Each time the sports networks renegotiate their carriage deals, there are fewer pay-TV subscribers, but the networks’ expenses are the same or higher. So, the networks raise their rates per subscriber, which the pay-TV providers pass onto customers, some of whom cancel, driving rates higher the next cycle around, and so on.
“All this creates a vicious cycle that is at this point unstoppable,” said Moffett, at MoffettNathanson, who explained this phenomenon. “It’s this death spiral now where the price of sports is parabolic and squeezing non-sports customers out of ecosystem. And non-sports customers are landing in a comfortable place.”
Indeed, subscriber growth spiked at Netflix and Disney Plus during the first quarter. And Roku posted strong user growth and viewership. People also have more time to explore streaming alternatives than they did before.
Entertainment channels have also seen the writing on the wall for the pay-TV bundle and started shifting more content to their own streaming services, which gives cord-cutters more options beyond cable.
Disney is pushing FX shows on Hulu. NBCUniversal is bringing series from networks like NBC and Bravo to its Peacock platform. ViacomCBS is releasing more content on CBS All Access and its free streaming-TV service, Pluto TV. And WarnerMedia is readying HBO Max, which will house programming from HBO and its Turner channels.
As this “death spiral” continues, there’s a not too distant future where sports, and news, become the crux of the cable bundle, and entertainment programming thrives primarily on streaming video.
“Sports channels were never willing to accept being on a tier because their economics didn’t work that way,” Moffett said. “But it’s becoming a sports tier anyway. It’s getting there through the back door by entertainment networks leaving.”
Options trading Cord cutting is bad for pay-TV providers, but worse for media networks
While pay-TV providers are bearing the brunt of subscriber losses now, it’s the media networks — whether they air sports or not — that will hurt most in the long run, the experts said.
Pay-TV providers are generating more of their revenue by broadband services these days. Around 38% of Comcast’s $58 billion in “cable-communications” revenue in 2019 came from video customers, while roughly one-third came from internet customers, 9% more than the previous year.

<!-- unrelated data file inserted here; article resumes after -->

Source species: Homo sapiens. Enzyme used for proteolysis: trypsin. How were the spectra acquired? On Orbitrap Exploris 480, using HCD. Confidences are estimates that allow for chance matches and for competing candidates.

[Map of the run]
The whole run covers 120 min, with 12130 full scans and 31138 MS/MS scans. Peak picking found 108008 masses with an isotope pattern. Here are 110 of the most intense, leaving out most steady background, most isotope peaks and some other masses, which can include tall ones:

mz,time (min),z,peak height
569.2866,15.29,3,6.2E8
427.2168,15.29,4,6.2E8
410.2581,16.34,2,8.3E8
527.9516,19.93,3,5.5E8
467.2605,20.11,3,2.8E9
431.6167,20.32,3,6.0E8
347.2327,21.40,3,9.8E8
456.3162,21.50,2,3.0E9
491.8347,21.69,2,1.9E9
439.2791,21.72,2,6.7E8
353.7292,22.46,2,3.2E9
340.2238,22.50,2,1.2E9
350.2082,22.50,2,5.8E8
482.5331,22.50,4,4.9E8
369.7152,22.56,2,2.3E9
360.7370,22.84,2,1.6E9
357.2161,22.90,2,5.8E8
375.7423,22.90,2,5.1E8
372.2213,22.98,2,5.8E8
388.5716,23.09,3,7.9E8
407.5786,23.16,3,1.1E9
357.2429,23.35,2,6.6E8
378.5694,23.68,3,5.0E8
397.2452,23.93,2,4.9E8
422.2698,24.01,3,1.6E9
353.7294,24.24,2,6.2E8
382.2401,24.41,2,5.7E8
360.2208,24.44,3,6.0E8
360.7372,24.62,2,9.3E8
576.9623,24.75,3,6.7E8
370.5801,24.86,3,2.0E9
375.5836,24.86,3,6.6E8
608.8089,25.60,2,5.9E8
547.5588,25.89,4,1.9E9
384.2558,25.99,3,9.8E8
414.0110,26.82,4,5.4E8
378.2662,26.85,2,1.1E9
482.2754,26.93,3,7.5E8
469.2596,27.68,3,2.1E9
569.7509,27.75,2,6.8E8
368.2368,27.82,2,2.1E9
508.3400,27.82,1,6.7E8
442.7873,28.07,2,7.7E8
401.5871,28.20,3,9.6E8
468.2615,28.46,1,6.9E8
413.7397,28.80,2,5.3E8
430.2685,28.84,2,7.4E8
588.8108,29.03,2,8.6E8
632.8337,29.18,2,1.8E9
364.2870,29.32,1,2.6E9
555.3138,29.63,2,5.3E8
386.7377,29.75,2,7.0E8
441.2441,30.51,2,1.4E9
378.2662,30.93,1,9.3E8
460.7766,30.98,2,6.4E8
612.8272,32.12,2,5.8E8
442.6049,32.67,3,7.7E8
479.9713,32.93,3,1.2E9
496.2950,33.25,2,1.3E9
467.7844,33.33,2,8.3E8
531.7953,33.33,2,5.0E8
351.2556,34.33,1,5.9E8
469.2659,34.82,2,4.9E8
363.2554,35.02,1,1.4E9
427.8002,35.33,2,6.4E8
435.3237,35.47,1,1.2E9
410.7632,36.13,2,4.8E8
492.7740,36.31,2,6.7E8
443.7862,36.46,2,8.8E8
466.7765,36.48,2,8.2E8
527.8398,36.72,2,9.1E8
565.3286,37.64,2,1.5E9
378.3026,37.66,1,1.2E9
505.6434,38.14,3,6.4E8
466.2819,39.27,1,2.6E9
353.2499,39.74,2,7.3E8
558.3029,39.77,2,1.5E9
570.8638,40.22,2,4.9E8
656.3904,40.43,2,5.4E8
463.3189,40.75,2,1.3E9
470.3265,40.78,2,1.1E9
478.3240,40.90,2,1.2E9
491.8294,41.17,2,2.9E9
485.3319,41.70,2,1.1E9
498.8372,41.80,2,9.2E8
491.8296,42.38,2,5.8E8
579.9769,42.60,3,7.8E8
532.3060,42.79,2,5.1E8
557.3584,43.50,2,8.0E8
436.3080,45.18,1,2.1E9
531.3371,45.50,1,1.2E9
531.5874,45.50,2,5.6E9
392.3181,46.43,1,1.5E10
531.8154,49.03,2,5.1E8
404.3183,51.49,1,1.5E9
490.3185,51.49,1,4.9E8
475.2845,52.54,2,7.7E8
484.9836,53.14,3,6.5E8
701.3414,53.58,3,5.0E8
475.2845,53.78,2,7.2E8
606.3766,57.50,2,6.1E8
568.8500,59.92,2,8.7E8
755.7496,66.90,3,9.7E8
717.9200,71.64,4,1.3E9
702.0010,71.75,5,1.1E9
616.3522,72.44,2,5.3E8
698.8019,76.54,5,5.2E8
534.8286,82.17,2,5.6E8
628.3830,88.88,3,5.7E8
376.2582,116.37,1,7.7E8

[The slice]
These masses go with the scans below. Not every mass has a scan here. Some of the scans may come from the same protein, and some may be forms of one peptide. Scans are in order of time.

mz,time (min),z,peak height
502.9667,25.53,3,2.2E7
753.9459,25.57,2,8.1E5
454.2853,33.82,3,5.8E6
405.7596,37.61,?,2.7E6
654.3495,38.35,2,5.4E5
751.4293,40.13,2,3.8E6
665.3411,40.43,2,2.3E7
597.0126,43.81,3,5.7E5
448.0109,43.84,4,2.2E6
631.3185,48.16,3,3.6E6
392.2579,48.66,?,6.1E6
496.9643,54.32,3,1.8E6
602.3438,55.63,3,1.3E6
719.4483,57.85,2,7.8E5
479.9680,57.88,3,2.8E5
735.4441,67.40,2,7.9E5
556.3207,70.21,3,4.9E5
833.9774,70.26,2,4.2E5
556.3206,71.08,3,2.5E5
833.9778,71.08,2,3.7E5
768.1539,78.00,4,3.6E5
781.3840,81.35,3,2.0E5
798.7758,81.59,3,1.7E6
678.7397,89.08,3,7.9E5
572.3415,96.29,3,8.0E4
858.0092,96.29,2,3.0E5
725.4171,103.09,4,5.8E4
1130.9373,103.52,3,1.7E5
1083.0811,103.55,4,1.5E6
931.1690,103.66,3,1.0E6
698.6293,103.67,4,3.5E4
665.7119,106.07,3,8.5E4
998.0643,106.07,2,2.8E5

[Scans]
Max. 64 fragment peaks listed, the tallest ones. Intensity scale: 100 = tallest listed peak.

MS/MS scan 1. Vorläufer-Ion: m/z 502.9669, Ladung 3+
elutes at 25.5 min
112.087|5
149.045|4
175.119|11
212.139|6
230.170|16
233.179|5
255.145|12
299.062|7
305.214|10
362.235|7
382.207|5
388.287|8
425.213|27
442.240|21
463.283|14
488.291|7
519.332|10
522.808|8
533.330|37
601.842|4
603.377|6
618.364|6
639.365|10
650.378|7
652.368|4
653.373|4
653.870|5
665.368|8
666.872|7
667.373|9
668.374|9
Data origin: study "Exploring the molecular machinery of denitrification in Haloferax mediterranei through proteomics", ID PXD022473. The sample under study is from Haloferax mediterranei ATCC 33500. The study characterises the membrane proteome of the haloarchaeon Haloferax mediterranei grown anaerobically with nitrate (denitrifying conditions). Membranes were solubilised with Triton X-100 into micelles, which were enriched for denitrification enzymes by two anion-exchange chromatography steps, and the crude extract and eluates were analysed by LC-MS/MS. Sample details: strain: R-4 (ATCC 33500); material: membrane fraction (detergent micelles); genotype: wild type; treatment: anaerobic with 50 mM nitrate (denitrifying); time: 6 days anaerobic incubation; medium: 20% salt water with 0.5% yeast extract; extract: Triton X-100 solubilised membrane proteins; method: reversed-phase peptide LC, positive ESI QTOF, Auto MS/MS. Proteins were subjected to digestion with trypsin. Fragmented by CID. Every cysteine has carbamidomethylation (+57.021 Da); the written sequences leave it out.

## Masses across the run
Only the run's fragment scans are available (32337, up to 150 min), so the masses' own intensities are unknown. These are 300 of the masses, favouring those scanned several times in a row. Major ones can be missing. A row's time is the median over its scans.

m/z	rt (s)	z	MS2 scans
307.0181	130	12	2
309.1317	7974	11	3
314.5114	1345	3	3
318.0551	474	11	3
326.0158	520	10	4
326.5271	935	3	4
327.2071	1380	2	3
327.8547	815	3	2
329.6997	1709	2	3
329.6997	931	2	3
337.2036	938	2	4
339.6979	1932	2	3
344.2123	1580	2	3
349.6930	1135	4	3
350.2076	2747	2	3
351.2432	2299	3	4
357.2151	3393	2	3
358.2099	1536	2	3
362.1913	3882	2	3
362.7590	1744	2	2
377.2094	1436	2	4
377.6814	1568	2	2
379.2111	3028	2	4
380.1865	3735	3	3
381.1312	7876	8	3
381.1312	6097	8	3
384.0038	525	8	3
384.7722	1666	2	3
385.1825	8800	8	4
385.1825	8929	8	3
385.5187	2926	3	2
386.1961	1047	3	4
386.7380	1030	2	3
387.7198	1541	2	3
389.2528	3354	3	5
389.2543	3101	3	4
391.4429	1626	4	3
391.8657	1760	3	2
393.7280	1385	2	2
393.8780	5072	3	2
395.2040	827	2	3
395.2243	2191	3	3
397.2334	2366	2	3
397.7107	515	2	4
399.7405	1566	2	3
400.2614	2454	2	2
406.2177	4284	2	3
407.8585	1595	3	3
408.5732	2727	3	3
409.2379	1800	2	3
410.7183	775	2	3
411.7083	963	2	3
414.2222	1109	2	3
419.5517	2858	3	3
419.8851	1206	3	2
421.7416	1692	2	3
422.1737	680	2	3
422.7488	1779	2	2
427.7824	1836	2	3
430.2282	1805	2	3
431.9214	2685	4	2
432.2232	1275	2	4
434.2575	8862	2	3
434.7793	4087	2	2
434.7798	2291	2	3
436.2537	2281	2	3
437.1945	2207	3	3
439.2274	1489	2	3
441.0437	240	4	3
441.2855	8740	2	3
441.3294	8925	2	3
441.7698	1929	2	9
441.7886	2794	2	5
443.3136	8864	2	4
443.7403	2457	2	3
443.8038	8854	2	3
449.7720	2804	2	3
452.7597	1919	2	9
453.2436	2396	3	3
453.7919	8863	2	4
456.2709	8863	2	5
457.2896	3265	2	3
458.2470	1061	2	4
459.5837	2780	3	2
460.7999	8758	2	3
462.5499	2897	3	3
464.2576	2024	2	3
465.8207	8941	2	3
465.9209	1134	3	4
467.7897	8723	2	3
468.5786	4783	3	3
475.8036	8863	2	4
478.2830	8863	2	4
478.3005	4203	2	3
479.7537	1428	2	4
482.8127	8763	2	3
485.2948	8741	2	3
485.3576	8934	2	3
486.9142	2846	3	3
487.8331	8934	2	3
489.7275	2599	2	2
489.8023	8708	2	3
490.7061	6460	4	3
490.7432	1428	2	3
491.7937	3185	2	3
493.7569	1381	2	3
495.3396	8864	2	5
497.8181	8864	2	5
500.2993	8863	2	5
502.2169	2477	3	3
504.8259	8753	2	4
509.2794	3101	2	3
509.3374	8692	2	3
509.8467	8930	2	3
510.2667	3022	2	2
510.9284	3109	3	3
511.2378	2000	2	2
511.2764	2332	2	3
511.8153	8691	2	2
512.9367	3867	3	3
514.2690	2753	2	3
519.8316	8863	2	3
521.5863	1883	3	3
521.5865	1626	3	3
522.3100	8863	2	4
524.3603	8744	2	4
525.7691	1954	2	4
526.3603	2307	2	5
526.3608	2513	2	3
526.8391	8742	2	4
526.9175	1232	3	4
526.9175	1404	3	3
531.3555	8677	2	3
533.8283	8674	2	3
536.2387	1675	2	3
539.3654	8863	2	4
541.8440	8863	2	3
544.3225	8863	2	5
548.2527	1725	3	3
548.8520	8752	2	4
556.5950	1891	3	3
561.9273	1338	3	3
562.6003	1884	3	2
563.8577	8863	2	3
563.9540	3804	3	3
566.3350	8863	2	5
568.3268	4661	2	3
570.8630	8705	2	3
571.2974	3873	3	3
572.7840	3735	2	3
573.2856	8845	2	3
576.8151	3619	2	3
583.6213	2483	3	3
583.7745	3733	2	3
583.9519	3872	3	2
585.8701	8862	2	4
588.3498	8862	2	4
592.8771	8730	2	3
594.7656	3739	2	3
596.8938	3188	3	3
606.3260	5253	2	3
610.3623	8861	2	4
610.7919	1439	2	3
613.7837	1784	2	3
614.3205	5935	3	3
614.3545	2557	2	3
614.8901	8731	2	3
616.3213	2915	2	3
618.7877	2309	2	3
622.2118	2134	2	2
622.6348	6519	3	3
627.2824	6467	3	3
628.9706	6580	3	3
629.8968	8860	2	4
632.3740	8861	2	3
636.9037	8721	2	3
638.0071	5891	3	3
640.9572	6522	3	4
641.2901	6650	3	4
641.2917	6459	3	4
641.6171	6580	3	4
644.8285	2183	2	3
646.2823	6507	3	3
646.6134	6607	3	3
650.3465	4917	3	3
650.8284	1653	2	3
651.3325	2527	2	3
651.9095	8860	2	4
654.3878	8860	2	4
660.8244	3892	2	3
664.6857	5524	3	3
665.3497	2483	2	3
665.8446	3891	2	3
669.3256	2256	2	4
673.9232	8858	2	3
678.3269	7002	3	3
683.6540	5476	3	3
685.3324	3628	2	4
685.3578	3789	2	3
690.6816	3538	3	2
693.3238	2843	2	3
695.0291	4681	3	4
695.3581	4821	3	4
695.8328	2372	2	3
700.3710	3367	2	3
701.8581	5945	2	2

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“They’re broadband companies that do video,” Hodulik at UBS said. “The media companies, on the other hand, TV still drives a vast majority of the economics.”
By comparison, broadcast and cable TV drove around 64% of the $34 billion in revenue at Comcast’s entertainment subsidiary, NBCUniversal. And Disney, ESPN’s parent company, derived 36% of its $70 million revenue and 50% of its $15 million in operating income from media networks during the year.
It might take time for TV networks to feel the squeeze from higher subscriber losses, because affiliate fees are locked in over a set period of time. But some are also seeing declines driven by the economic uncertainty in TV advertising revenue, which is the other main way their channels make money.
AMC Networks, which has no sports channels, reported an 11% drop in advertising at its US networks during the first quarter. Its overall revenue was down 6% year over year at $734 million.
The softening advertising market, and secular subscriber declines, are putting more pressure on media networks to profit sooner from their nascent streaming services, like Disney Plus, which is less than six months old.
Disney hadn’t been expecting the service to be profitable until 2024, but with its subscribers outpacing the company’s projections, analysts have been asking on the company’s earnings calls when the platform could reach profitability.
“We’re not really prepared to update our guidance and certainly wouldn’t give any projections in terms of when we would reach profitability,” Bob Chapek, Disney’s CEO, said on the latest earnings call when asked the question.
If pay-TV trends continue on this trajectory, media companies, especially the entertainment networks whose audiences are being pushed out the cable bundle, will need to find ways to ween themselves off traditional TV dollars more quickly.
“Sports remains a service that is best delivered live,” Moffett said. “Entertainment simply isn’t. Entertainment is best delivered on demand. And the entertainment customers are leaving traditional TV.”